Student Health Services is accredited by the Accreditation Association for Ambulatory Health Care and is a member of the American College Health Association. The Student Health Services Laboratory is accredited by the Commission on Office Laboratory Accreditation (COLA).

The university’s Counseling and Psychological Services (CAPS) office is accredited by the International Association of Counseling Services, Inc., and the pre-doctoral training program at CAPS is accredited by the American Psychological Association.

The Oregon State University Institutional Animal Care and Use Program is fully accredited by the Association for Assessment and Accreditation of Laboratory Animal Care, International (AAALAC). AAALAC accreditation is recognized world-wide as the gold standard for animal research programs. OSU’s participation in the rigorous AAALAC accreditation process demonstrates a campus-wide commitment to humane and responsible animal use in research, instruction and testing and dedication to excellent science. This institutional accreditation encompasses all OSU sites where university-owned animals are housed or maintained, including the College of Agricultural Sciences, the College of Veterinary Medicine, the Eastern Oregon Agricultural Research Centers, the Hatfield Marine Science Center, the Oregon Hatchery Research Center, the Laboratory Animal Resources Center and the entire campus research enterprise.

The Academic English and General English programs at INTO OSU are accredited by the Commission on English Language Program Accreditation (CEA) for 5 years from August 2013. INTO OSU agrees to uphold the CEA Standards for English Language Programs and Institutions. CEA is recognized by the U.S. Secretary of Education as a national accrediting agency. For further information about this accreditation, please contact the Commission on English Language Program Accreditation, 801 N. Fairfax St., Suite 402A, Alexandria, VA 22314, 703-665-3400, www.cea-accredit.org

For further information, visit http://oregonstate.edu/admin/aa/apaa/accreditation/nwccu-institutional-accreditation.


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History of OSU

Founded in 1858 as a small, private academy called Corvallis College, Oregon State University has developed into an internationally recognized public research university.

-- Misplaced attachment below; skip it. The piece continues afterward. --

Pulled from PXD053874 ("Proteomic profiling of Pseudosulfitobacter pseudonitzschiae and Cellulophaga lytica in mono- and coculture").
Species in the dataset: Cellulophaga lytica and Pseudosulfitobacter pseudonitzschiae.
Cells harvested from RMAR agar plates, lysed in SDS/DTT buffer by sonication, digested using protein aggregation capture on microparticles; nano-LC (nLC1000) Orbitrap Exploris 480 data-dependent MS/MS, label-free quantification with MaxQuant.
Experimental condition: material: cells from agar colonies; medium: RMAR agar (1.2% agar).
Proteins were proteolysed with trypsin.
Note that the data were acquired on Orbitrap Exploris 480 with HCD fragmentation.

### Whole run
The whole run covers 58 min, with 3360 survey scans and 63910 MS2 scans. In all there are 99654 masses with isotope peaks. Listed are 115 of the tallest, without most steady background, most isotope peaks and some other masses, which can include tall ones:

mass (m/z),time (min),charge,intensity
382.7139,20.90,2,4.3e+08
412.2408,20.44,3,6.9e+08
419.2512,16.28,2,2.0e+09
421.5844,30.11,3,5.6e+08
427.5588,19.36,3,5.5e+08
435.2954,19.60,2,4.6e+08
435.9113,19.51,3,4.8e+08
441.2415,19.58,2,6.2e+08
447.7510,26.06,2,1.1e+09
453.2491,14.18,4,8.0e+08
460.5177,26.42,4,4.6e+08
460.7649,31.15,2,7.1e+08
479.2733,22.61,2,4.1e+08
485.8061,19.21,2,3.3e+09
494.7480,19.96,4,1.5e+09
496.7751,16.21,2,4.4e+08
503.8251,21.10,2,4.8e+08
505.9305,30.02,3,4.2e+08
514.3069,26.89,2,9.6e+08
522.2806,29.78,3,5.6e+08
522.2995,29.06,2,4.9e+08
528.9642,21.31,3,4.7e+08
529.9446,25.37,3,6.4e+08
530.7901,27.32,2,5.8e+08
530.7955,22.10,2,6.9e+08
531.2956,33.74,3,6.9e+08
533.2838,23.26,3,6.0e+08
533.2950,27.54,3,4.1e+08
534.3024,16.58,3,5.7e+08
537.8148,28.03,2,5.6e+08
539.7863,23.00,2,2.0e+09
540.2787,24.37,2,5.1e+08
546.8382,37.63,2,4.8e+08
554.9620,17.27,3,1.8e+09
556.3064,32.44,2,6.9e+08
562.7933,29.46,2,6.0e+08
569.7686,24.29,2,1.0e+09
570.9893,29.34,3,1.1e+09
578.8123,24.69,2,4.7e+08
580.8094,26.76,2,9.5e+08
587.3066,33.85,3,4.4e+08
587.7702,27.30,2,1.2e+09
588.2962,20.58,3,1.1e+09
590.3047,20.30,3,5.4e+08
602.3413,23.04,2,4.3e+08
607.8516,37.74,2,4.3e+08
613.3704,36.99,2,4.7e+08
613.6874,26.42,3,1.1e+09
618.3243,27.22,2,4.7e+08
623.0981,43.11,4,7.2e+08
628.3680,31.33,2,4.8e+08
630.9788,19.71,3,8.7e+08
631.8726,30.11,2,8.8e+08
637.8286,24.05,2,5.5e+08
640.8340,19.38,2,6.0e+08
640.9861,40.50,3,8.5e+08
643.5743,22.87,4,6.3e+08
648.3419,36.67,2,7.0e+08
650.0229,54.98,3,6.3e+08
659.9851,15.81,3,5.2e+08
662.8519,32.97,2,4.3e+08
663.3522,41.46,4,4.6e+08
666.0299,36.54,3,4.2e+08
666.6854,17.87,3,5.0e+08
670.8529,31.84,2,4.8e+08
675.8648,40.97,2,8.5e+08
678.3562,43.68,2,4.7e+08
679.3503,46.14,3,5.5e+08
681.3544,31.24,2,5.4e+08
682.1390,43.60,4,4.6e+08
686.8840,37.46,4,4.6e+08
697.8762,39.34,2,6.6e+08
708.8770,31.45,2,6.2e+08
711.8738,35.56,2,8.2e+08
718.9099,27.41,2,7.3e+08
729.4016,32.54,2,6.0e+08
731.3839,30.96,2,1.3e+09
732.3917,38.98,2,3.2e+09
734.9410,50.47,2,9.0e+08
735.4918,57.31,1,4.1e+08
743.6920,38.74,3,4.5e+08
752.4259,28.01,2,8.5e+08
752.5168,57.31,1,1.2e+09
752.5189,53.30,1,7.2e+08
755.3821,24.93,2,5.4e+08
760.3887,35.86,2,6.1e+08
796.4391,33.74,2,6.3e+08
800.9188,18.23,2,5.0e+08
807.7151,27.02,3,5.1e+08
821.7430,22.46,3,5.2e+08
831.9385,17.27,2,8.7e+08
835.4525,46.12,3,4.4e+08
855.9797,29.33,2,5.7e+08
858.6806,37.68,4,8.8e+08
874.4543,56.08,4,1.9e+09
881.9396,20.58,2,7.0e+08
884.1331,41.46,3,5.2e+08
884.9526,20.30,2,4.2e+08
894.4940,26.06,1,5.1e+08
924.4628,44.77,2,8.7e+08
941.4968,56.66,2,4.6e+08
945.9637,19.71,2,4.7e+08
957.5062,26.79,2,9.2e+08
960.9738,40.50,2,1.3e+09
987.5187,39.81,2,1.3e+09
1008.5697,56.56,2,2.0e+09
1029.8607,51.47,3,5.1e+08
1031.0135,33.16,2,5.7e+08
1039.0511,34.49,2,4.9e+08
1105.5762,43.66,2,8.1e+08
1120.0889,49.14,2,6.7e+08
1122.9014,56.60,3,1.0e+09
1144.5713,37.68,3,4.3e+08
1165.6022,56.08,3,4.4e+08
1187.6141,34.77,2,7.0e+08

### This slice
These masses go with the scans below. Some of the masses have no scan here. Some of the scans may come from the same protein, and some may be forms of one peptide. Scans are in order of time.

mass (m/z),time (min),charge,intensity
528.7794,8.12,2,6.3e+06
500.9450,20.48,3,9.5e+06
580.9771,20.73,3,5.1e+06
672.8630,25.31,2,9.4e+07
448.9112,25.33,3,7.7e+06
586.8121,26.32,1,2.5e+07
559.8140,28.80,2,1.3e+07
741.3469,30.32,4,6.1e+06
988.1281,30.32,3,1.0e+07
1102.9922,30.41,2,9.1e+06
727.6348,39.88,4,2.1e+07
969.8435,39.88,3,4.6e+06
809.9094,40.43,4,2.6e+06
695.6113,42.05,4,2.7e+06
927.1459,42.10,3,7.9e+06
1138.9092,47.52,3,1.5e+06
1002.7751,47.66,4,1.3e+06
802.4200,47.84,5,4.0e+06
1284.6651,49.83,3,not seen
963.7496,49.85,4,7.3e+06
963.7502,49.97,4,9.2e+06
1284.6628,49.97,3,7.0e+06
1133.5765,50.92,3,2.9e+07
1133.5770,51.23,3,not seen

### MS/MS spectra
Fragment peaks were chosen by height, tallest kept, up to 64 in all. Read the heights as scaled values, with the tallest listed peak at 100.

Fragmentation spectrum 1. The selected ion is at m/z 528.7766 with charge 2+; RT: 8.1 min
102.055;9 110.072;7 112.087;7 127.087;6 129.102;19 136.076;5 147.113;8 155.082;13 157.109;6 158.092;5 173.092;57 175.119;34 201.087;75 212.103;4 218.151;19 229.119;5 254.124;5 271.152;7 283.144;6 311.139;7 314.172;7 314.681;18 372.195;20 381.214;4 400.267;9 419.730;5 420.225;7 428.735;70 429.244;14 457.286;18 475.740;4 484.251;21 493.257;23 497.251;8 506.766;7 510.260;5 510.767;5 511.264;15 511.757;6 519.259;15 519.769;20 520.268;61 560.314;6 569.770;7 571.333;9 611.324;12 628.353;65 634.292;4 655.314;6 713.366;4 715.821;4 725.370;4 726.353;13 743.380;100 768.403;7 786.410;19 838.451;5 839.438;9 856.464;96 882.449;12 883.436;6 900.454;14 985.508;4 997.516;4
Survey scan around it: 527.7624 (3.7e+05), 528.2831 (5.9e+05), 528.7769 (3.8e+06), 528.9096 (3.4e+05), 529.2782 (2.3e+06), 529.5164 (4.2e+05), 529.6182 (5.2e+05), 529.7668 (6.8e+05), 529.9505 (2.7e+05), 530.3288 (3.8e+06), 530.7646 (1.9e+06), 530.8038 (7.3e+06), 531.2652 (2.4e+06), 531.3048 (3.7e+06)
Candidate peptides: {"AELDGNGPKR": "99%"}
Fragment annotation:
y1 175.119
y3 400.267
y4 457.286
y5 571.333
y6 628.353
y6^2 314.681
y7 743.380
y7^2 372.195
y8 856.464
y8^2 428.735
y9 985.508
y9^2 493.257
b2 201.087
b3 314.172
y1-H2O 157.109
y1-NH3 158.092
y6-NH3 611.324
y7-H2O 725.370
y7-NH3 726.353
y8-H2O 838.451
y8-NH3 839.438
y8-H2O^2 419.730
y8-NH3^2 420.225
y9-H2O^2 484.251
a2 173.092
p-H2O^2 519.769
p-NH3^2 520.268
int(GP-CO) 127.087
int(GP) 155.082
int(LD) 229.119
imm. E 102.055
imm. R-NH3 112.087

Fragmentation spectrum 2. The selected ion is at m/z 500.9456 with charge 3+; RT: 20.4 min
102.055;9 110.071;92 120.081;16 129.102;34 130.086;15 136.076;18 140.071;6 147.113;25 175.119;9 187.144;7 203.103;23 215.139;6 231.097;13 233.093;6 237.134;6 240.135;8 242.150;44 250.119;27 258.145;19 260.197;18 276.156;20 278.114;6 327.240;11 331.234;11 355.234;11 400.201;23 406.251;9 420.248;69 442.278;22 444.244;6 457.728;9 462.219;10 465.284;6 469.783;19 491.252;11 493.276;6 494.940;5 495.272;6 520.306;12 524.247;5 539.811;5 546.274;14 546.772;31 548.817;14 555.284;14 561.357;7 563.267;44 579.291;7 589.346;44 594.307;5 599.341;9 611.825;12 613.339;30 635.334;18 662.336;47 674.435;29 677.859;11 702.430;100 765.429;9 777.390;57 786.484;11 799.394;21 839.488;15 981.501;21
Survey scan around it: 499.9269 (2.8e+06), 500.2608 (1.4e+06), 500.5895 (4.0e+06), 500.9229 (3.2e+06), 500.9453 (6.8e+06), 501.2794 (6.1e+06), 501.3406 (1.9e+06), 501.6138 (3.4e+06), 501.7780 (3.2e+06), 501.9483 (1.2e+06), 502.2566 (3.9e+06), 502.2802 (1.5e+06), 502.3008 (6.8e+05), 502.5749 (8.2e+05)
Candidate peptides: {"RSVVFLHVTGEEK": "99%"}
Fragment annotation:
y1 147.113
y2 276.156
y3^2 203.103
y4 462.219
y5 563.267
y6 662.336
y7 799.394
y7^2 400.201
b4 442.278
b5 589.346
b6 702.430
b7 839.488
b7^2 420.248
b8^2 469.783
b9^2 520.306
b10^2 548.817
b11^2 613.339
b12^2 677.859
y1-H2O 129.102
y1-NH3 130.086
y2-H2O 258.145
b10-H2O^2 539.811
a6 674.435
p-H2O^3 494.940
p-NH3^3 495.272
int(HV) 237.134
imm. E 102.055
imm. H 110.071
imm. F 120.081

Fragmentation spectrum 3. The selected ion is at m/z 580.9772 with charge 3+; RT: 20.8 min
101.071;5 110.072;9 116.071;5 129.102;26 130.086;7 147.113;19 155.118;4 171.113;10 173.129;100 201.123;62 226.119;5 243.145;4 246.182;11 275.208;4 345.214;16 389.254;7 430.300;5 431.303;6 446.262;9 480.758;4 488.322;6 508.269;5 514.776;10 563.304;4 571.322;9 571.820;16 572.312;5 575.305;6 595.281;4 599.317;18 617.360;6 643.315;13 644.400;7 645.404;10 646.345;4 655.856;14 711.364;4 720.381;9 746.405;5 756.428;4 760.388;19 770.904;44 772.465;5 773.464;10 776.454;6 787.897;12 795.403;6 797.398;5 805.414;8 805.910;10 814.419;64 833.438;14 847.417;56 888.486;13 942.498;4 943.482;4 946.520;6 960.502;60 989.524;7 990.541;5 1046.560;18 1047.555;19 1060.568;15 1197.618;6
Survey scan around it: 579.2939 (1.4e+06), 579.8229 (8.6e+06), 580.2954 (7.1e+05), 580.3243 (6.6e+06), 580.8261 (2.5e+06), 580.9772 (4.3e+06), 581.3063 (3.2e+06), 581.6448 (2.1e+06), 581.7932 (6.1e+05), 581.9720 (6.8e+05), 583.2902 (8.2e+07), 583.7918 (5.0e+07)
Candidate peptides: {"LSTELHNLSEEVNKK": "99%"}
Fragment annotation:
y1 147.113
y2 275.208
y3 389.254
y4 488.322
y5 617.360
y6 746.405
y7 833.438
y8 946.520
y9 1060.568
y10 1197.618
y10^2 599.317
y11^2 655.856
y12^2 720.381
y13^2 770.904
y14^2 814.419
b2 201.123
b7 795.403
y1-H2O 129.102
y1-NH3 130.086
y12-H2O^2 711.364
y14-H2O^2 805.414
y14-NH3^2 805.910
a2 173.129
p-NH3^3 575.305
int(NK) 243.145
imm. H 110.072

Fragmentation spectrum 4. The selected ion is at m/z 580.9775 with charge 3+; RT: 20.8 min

College-level courses were introduced into the curriculum about 1865, and two men and one woman fulfilled the requirements for baccalaureate degrees in 1870, becoming the first graduates of a state-assisted college in the western United States.

Signed into law by President Abraham Lincoln on July 2, 1862, the Morrill Act provided grants of land to be used by states for the sole purpose of endowing, supporting and maintaining public colleges. The Oregon Legislative Assembly designated Corvallis College as the state’s land grant institution on October 27, 1868. This was the first state support for higher education in Oregon. Permanent adoption as the state’s agricultural college came in 1870.

For many years, the institution was known as Oregon Agricultural College. The name was changed to Oregon State College in 1953 and to Oregon State University in 1961.

Following designation of the college as a land grant institution, agriculture was added to the existing arts and science curriculum in 1869. The curriculum continued to expand, with professorships in commerce (1880), agriculture (1883), household economy (1889) and engineering (1889) resulting in the establishment in 1908 of the professional schools of commerce, agriculture, engineering and mechanic arts and domestic science and arts. The first summer session was also held in 1908.

Curricular growth continued with the schools of forestry (1913), mines (1913), pharmacy (1917), education (1918), basic arts and sciences (1922) and health and physical education (1931).